I’m totally “winging” this whole nonprofit, blog, and social media thing. I’m widely under-qualified and there are about a million people who would be better at this than me. But, God didn’t ask them to start this business, He asked me. So I’m going to do it to the very best of my ability.
There’s a movie that we used to watch all the time as kids called, “Facing the Giants.” In it, there’s this football coach who has been trying and trying to help his team for years but just hasn’t been succeeding. One day, after hearing the school board in a meeting, discussing how to replace him, he changes tactics and leads based on God’s word. He starts expecting more from his team, pouring into them, and helping them see the value and importance they hold as a member of the team and a role model to many other kids. In one particular scene, he challenges Brock, the defense captain, leader of the team, and most influential player to do the “Death Crawl” with Jeremy (a very heavy teammate) on his back. Brock gets ready to follow instructions but before he can get in position, the coach asks him to promise to do his very best. Coach remarks that he thinks Brock can make it to the fifty-yard line with Jeremy on his back (a painfully long, nearly impossible distance) But, even if he can’t, he wanted him to do “his very best.” Oh, and there’s one more thing. Brock had to be blindfolded.
He begins and the coach encourages him to keep going with phrases like, “that a boy Brock” and “Keep coming.” Meanwhile, the rest of the team jokingly shouts their own encouragement. It becomes visibly obvious that Brock begins to struggle more and more...his breath gets more ragged, his arms quake, and he continues to ask if he’s made it yet. The team starts to get quiet and stares as Brock painfully moves down the field with Jeremy on his back, keeping his knees from ever touching the ground. The whole way, Coach encourages him to keep going, not to stop, and that the boy promised to give his very best.
Eventually, the coach is YELLING to keep moving, and to give his very best, and to not quit on him. Not to quit till he has nothing left!
“He’s heavy! I’m about out of strength!”
“I know he’s heavy. Then you need to negotiate with your body to give you more strength but don’t you give up on me, Brock. You keep going, you hear me? You keep going, you’re doing good! You keep going!”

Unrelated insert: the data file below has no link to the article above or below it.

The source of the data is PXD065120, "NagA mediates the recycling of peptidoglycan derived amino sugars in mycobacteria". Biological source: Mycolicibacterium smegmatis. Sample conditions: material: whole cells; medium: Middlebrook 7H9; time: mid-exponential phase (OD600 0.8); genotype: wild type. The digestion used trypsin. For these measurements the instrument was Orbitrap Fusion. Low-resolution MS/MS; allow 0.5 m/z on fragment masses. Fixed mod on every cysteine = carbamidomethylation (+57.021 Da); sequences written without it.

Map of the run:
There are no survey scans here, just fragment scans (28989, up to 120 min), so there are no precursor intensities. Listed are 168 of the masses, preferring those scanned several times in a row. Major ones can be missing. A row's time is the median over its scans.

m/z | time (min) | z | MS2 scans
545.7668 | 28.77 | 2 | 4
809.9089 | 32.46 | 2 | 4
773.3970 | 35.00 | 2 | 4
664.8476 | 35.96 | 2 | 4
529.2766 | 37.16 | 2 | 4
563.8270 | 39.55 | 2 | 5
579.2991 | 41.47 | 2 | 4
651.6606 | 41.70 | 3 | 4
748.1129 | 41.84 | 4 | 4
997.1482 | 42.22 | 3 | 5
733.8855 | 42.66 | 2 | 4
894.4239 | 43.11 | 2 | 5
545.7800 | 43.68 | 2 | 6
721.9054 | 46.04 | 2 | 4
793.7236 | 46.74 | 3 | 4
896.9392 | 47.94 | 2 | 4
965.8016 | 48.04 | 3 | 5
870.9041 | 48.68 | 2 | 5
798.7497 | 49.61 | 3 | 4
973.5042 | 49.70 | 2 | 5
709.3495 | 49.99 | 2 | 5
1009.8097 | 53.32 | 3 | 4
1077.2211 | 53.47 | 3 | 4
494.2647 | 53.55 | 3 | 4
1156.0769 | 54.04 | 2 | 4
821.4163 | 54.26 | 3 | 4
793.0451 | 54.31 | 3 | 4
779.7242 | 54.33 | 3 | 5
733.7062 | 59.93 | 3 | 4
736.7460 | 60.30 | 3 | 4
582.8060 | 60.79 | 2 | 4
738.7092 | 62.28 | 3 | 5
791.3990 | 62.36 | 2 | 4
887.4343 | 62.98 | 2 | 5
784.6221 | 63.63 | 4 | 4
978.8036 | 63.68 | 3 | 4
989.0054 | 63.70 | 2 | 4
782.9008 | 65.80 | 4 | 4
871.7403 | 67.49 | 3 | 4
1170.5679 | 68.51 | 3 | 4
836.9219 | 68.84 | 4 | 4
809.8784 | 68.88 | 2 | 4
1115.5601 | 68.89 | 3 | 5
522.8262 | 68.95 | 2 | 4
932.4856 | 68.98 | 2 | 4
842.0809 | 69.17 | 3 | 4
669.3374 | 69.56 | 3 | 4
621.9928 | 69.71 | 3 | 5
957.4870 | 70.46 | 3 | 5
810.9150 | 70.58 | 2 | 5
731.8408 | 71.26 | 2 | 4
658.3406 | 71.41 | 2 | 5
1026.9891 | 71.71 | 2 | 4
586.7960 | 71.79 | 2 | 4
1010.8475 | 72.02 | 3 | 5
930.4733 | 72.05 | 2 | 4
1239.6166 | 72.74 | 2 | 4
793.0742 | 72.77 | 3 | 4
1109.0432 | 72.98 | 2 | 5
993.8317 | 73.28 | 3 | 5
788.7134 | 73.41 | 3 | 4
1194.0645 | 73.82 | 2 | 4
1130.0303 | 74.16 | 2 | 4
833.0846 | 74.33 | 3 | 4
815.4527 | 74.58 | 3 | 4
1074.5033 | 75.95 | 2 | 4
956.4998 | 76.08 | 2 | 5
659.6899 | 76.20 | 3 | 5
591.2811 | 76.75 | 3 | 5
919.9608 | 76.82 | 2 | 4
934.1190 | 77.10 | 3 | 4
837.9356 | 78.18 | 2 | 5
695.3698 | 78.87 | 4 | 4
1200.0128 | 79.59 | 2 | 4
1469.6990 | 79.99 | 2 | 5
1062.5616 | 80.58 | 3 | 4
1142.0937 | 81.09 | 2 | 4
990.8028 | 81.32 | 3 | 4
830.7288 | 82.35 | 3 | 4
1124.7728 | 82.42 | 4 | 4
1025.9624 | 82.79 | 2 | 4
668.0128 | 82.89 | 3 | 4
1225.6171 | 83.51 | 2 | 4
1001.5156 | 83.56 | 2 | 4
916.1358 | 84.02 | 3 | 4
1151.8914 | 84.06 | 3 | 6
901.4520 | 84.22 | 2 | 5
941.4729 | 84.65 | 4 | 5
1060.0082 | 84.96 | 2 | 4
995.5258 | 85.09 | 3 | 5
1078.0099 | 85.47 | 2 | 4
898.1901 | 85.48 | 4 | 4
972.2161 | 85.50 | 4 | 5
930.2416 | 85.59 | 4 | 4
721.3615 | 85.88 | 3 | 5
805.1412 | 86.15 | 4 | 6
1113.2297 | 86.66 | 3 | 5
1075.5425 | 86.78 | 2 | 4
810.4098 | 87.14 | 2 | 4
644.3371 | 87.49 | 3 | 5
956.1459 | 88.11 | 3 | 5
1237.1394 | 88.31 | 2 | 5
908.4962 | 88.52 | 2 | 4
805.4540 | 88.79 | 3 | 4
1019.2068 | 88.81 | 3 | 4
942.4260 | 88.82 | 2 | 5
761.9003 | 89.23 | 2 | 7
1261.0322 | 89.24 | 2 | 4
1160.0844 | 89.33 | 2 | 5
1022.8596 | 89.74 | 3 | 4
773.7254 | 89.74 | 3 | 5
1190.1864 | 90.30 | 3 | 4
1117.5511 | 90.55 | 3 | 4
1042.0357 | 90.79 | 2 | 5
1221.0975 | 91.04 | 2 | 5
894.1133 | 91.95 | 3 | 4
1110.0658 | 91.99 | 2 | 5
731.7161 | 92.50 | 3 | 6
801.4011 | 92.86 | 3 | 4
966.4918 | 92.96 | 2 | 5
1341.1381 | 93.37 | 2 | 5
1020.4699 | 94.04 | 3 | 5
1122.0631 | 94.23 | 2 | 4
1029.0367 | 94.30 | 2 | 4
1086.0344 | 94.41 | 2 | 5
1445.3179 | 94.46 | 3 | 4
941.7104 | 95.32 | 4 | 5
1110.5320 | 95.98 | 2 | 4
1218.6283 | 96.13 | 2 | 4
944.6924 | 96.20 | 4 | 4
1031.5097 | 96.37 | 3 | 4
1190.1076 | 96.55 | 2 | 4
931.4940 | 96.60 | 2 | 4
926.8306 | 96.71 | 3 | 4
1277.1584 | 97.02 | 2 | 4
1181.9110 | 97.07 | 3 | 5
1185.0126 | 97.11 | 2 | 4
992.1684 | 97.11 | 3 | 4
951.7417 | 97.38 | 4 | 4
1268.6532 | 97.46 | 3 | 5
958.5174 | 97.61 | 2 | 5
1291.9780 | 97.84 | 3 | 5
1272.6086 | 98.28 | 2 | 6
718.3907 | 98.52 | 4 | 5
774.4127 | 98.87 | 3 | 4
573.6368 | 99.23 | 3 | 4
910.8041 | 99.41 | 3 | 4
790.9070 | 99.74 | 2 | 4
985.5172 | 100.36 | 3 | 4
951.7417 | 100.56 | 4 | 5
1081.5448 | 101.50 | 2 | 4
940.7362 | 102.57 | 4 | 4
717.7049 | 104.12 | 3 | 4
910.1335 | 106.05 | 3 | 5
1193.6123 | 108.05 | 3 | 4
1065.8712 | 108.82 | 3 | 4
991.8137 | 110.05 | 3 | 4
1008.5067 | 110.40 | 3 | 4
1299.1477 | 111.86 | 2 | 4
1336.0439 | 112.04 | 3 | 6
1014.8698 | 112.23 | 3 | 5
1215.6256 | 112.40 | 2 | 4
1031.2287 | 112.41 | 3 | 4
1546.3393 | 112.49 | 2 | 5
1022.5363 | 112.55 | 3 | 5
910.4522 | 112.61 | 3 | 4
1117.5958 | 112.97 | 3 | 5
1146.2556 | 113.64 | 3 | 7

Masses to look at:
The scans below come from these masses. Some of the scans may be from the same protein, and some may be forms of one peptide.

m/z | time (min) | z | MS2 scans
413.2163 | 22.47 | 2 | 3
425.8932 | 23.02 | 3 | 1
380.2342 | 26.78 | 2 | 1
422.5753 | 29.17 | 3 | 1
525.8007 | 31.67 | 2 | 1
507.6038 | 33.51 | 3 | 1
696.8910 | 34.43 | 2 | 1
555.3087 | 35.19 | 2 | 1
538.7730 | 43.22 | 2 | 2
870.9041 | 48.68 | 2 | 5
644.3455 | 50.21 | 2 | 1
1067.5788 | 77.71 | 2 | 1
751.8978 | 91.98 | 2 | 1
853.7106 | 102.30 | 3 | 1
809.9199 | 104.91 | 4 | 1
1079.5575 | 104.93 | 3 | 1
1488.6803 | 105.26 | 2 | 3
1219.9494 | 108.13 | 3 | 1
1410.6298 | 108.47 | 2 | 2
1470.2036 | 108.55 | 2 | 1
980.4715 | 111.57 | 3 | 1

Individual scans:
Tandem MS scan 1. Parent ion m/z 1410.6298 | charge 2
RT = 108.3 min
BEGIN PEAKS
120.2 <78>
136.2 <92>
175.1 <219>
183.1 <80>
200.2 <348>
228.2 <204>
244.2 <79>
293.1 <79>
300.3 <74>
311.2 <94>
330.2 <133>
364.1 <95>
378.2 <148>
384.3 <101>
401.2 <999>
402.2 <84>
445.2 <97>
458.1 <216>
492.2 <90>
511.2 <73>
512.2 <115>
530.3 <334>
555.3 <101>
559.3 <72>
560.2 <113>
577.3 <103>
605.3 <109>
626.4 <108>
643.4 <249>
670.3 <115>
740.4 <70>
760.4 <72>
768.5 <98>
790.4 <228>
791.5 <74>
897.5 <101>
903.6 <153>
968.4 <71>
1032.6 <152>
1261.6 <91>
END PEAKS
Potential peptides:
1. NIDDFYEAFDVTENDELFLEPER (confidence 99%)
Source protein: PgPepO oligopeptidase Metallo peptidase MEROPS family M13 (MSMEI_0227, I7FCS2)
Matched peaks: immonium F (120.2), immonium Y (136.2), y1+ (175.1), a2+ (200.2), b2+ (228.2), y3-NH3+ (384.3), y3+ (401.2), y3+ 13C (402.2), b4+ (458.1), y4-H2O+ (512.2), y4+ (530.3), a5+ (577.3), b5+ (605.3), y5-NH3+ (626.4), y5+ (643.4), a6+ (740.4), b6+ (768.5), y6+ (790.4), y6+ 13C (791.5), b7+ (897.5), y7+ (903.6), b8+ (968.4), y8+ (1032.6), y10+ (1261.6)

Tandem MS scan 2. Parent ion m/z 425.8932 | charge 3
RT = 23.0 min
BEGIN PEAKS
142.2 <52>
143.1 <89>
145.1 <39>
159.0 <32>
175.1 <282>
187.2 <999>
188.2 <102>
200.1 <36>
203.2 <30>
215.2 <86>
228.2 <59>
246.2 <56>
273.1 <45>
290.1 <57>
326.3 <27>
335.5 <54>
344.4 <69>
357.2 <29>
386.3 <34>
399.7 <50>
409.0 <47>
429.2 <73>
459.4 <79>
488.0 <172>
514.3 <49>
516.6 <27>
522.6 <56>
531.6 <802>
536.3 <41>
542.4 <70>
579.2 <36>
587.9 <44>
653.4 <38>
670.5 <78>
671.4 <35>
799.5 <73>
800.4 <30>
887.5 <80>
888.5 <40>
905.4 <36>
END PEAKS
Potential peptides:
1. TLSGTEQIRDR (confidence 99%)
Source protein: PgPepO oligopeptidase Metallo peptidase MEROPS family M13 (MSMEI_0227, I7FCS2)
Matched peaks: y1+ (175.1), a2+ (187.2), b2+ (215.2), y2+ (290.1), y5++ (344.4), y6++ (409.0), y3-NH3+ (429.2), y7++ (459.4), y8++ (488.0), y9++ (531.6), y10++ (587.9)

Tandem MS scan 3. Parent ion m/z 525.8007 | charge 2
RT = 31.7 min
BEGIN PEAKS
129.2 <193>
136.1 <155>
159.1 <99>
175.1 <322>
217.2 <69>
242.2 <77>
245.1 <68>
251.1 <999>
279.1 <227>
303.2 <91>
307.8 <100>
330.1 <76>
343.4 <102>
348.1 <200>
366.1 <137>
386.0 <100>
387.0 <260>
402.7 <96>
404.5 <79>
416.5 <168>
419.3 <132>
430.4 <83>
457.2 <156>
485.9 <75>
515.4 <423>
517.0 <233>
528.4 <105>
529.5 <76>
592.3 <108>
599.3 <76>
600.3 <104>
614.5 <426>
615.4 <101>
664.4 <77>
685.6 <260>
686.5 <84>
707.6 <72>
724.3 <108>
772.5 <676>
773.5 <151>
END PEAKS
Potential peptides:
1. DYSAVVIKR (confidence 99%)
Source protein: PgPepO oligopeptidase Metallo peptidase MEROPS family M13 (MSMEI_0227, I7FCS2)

A pin could drop and everyone would hear it. The whole team and the two assistant coaches were staring in awe at what was going down.
“Just 30 more steps....20 more steps....10 more steps....5 more!!....1 more!”
Brock collapses from the pain and exhaustion, and Jeremy rolls off his back. The coach tells the player to take off his blindfold and look up. He’s in the Endzone.
Then, the Coach says something so profound, “Brock, you are the most influential player on the team. If you walk around defeated, so will they. Don’t tell me that you can’t give me more than I’ve been seeing! You just carried a 140 lb man across this whole field on your arms! Brock, I need you. God’s gifted you with the ability of leadership; don’t waste it! Can I count on you?”
“What is it Jeremy?”
“I weigh 160…”
Every time I watch this scene I can’t help but see the parallels between us and God. Just like the Coach, God sees our potential, He recognizes the talents, giftings, and abilities in us that we don’t see or acknowledge in ourselves. He’s asking that we give Him “our very best” despite what we think we’re capable of.
He calls out the best in us but we have to be willing to follow Him no matter what. He singles us out for our specific calling and shows us what He’s seen in us the entire time. It’s intentional, loving, and good.
So, in our “Death Crawl” moments in day-to-day life, big events, and tough decisions, we have to choose whether or not we’re going to listen to His encouragements to “keep going” or if we’re going to hold back and not give it our all due to the uncomfortability of it all. And just like the coach, God is right there with us every step of the way.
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Hi, I'm Abigail Dorn, the founder and director of Arts With Love.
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